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grazing cattle

Walmart, Cargill, McDonald's invest $6 million in grasslands

New program will support ranchers with technical expertise, training and tools to advance grazing practices.

The Walmart Foundation, Cargill and McDonald’s are investing more than $6 million in an initiative led by World Wildlife Fund that aims to make lasting improvements to the grasslands of the Northern Great Plains.

The new program, known as the Ranch Systems and Viability Planning (RSVP) network, will support ranchers across the ecoregion—focusing primarily on Montana, Nebraska and South Dakota—with technical expertise, training and tools to help advance grazing practices that improve the health of the land. By improving management of one million acres over five years and avoiding conversion, this effort will result in increased carbon storage and sequestration, improved water infiltration and better outcomes for biodiversity.

“Collaborative efforts like this can accelerate innovative, sustainable solutions and support ranchers in the beef supply chain,” said Kathleen McLaughlin, EVP and chief sustainability officer for Walmart and president of the Walmart Foundation. “Sustainable grazing practices that improve soil health, absorb carbon and reduce water consumption can help to protect the land and people who depend on it.”

As ranchers continue to adapt their plans to improve conservation and economic outcomes, and share peer-to-peer learning, through the RSVP network, WWF will work with ranchers on private and tribal lands to provide extension services in one-on-one and group workshops, offer ongoing technical expertise and provide cost share and monitoring to help ranchers design, document and implement ranch plans.

“Ranchers are the most important stewards of the grasslands of the Northern Great Plains. As managers of over 70% of the remaining intact grasslands within this region, they hold the keys to its future,” said Martha Kauffman, managing director of WWF’s Northern Great Plains program. “The RSVP network will support ranching partners in planning and improving the resiliency of their operations, so they continue to provide habitat for wildlife, store carbon, filter clean water, produce nutritious food and support communities for generations to come.”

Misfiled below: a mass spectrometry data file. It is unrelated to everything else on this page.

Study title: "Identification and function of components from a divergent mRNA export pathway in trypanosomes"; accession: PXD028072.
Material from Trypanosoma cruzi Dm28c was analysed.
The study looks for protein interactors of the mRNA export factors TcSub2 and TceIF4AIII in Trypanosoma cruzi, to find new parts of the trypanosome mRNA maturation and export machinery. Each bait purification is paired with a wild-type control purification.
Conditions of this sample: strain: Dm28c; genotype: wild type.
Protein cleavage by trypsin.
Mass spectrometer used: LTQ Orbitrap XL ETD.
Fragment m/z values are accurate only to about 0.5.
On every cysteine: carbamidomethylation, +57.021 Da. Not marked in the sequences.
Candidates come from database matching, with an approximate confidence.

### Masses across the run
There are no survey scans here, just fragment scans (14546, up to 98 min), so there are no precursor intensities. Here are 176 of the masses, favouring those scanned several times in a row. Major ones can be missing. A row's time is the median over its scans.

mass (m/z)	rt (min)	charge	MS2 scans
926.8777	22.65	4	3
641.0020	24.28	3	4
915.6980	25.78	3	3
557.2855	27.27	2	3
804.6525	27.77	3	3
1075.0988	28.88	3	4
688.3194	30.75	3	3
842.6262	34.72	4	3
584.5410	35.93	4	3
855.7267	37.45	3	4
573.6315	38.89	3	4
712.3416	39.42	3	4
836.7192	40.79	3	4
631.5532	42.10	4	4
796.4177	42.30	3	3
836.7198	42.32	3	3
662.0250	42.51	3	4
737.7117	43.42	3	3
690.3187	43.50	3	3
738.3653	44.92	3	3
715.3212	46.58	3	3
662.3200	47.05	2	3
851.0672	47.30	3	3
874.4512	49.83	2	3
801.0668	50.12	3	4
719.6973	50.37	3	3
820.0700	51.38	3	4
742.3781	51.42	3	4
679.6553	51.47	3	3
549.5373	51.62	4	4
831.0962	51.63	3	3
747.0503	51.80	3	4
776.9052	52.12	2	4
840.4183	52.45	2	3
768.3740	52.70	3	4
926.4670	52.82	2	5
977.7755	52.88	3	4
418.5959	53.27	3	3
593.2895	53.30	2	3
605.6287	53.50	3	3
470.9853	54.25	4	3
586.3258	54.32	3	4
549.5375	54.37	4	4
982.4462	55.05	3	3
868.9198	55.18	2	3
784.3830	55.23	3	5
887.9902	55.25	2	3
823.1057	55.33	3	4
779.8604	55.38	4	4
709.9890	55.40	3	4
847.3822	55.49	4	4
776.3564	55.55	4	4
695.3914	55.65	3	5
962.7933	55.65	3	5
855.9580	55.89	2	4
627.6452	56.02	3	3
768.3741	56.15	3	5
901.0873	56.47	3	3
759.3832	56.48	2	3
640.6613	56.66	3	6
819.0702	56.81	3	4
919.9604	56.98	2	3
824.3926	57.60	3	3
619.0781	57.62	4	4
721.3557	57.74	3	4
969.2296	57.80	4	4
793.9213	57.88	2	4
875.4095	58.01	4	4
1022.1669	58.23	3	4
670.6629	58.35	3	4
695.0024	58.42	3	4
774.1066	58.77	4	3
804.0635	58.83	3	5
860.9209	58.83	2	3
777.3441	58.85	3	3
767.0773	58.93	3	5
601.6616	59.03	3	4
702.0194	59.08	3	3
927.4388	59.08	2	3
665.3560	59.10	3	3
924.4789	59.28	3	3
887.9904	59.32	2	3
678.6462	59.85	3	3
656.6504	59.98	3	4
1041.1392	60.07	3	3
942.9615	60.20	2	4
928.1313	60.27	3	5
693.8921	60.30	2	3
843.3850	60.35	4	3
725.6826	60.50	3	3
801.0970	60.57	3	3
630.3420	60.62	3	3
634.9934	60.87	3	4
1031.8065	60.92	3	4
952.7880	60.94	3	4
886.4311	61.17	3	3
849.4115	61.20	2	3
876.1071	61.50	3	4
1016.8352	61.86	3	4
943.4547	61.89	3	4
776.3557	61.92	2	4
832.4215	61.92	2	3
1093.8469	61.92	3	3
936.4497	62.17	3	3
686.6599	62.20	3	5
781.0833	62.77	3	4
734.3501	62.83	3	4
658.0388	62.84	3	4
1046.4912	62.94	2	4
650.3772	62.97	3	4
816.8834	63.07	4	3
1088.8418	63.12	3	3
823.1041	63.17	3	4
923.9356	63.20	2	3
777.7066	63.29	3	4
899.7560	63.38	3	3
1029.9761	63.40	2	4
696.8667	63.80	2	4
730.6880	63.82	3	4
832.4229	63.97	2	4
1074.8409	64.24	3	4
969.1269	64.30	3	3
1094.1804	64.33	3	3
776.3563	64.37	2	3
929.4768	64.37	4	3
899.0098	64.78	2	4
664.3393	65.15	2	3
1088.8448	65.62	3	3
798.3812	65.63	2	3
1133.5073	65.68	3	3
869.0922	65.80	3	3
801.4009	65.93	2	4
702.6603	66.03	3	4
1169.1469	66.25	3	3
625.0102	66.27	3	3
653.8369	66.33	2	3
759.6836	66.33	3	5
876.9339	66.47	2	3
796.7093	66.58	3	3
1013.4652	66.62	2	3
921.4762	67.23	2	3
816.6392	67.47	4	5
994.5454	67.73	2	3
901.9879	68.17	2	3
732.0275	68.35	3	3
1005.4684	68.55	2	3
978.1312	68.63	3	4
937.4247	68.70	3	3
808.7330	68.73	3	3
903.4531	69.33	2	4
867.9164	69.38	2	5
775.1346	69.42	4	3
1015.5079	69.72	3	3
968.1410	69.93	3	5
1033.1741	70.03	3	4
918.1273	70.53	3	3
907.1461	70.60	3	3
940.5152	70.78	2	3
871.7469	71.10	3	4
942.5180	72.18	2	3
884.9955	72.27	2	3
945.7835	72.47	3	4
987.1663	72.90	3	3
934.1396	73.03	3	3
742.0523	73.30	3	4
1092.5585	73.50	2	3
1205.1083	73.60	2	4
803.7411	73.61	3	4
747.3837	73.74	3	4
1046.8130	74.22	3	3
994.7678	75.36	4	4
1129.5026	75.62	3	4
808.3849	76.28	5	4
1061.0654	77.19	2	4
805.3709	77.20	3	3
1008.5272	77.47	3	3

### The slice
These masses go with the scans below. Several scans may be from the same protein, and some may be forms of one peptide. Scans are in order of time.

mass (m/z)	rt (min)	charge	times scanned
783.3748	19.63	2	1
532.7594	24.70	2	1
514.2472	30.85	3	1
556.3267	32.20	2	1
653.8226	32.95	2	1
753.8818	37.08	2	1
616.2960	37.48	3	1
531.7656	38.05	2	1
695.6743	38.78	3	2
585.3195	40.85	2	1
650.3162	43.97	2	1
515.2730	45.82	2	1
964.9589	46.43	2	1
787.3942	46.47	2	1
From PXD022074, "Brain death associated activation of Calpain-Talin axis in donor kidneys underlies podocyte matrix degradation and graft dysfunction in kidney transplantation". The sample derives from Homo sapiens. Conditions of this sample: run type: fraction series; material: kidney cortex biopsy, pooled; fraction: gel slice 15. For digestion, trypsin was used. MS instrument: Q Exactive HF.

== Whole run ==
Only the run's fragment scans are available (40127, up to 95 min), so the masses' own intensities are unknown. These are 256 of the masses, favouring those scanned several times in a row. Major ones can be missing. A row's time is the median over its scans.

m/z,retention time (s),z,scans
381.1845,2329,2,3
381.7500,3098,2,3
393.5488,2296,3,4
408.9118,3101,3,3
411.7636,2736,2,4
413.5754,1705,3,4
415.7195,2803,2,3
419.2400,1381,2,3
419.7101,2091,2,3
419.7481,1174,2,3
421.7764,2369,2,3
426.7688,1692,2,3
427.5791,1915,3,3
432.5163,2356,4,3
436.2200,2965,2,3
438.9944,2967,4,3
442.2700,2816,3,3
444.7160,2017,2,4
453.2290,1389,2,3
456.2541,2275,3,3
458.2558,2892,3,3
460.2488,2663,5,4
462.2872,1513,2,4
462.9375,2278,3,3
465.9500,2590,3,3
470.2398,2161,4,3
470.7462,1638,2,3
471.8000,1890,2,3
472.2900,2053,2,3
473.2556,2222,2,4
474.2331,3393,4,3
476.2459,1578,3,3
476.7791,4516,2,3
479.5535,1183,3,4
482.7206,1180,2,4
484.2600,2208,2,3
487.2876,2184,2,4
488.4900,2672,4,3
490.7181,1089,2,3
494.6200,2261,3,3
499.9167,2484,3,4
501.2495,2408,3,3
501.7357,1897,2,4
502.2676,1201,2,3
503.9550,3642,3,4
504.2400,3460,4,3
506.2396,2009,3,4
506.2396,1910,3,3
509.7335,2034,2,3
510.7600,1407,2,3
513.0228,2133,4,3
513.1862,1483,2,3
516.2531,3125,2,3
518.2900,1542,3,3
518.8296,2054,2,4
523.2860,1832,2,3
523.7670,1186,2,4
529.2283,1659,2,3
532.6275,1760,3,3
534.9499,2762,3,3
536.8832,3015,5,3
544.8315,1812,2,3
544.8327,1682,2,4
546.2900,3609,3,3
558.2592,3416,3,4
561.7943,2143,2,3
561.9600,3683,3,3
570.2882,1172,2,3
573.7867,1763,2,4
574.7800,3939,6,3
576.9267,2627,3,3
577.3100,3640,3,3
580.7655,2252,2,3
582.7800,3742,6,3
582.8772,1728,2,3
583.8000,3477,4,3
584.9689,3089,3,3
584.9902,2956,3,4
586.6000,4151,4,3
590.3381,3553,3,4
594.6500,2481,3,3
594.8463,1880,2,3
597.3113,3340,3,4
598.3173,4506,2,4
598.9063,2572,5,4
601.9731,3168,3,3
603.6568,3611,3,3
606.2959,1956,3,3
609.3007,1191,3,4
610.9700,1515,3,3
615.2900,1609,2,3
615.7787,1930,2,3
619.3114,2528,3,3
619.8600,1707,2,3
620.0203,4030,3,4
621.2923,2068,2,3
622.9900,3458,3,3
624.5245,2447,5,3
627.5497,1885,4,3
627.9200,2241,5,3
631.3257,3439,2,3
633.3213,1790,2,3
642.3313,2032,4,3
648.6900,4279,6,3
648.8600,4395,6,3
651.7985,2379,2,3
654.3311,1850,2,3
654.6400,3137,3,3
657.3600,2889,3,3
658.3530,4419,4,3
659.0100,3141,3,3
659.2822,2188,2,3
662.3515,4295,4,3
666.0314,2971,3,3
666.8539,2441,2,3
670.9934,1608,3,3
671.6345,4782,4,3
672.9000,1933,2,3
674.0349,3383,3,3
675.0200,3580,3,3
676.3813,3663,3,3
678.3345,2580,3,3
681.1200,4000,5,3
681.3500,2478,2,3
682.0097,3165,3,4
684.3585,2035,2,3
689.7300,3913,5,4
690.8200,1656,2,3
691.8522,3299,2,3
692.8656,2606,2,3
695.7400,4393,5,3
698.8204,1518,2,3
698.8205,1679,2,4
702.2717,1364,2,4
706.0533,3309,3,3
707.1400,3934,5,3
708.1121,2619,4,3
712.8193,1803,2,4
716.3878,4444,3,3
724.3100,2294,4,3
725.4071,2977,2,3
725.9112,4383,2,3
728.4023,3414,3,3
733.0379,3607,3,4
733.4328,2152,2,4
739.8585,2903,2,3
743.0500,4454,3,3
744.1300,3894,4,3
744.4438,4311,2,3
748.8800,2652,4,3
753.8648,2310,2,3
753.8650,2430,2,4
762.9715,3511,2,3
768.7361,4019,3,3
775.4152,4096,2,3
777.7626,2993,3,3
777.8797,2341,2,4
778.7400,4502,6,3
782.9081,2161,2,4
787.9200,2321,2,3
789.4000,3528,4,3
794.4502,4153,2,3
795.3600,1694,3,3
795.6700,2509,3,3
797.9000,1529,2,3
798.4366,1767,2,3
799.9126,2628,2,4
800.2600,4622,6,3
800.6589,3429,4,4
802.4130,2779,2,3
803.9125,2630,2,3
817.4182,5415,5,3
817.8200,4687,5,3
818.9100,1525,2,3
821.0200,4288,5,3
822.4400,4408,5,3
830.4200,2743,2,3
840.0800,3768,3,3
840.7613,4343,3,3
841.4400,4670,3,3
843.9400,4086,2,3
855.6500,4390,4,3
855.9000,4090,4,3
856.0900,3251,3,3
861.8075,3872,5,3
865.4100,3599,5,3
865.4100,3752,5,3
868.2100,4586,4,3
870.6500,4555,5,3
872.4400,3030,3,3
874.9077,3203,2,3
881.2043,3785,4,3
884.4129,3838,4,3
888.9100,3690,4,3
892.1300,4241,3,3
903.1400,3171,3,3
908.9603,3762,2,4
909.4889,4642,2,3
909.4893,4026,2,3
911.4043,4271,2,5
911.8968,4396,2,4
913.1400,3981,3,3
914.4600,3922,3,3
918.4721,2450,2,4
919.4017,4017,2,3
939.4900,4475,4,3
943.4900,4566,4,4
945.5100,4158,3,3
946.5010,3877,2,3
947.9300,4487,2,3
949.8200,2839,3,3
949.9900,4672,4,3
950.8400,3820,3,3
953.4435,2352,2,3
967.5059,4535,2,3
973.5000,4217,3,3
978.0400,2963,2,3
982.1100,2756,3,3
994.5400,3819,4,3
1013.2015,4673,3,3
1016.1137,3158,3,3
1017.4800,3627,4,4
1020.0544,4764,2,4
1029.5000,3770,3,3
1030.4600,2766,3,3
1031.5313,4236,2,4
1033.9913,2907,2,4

This program supports the Walmart Foundation’s focus to bring more sustainable, regenerative practices to the beef industry. Investing in conservation activities in the Northern Great Plains supports the stewards of those lands and contributes to climate resilience efforts.

This partnership also supports McDonald’s ambition to use its scale and many relationships from the farm to the restaurant to help significantly reduce greenhouse gas emissions and evolve the food system for a resilient and sustainable future.

The project is also part of Cargill’s BeefUp Sustainability initiative, which seeks to reduce greenhouse gas emissions throughout the company’s beef supply chain by 30% by 2030, measured on a per pound of beef basis against a 2017 baseline. Earlier this year, Cargill launched two other programs to support this goal, including a grassland restoration effort and an initiative to implement proven soil health practices in cattle feed.

The Northern Great Plains ecoregion, which comprises approximately 25% of the total area of the Great Plains of North America, remains largely intact, thanks in part to its harsh climate, which has made agricultural expansion relatively difficult until recent decades. In fact, the NGP still supports 1,595 species of plants, which provide habitat for 300 species of birds, 95 species of mammals and 28 species of reptiles. The Missouri and South Saskatchewan Rivers, in addition to smaller prairie streams, riparian, and wetlands habitats, provide habitat for 13 species of amphibians and 121 species of fish. Grasslands have evolved to be grazed, and cattle grazing, when managed well, can deliver many conservation benefits, including healthy grasslands, improved soil, and the preservation of key habitats.

Source: Cargill, which is solely responsible for the information provided and is wholly owned by the source. Informa Business Media and all its subsidiaries are not responsible for any of the content contained in this information asset. 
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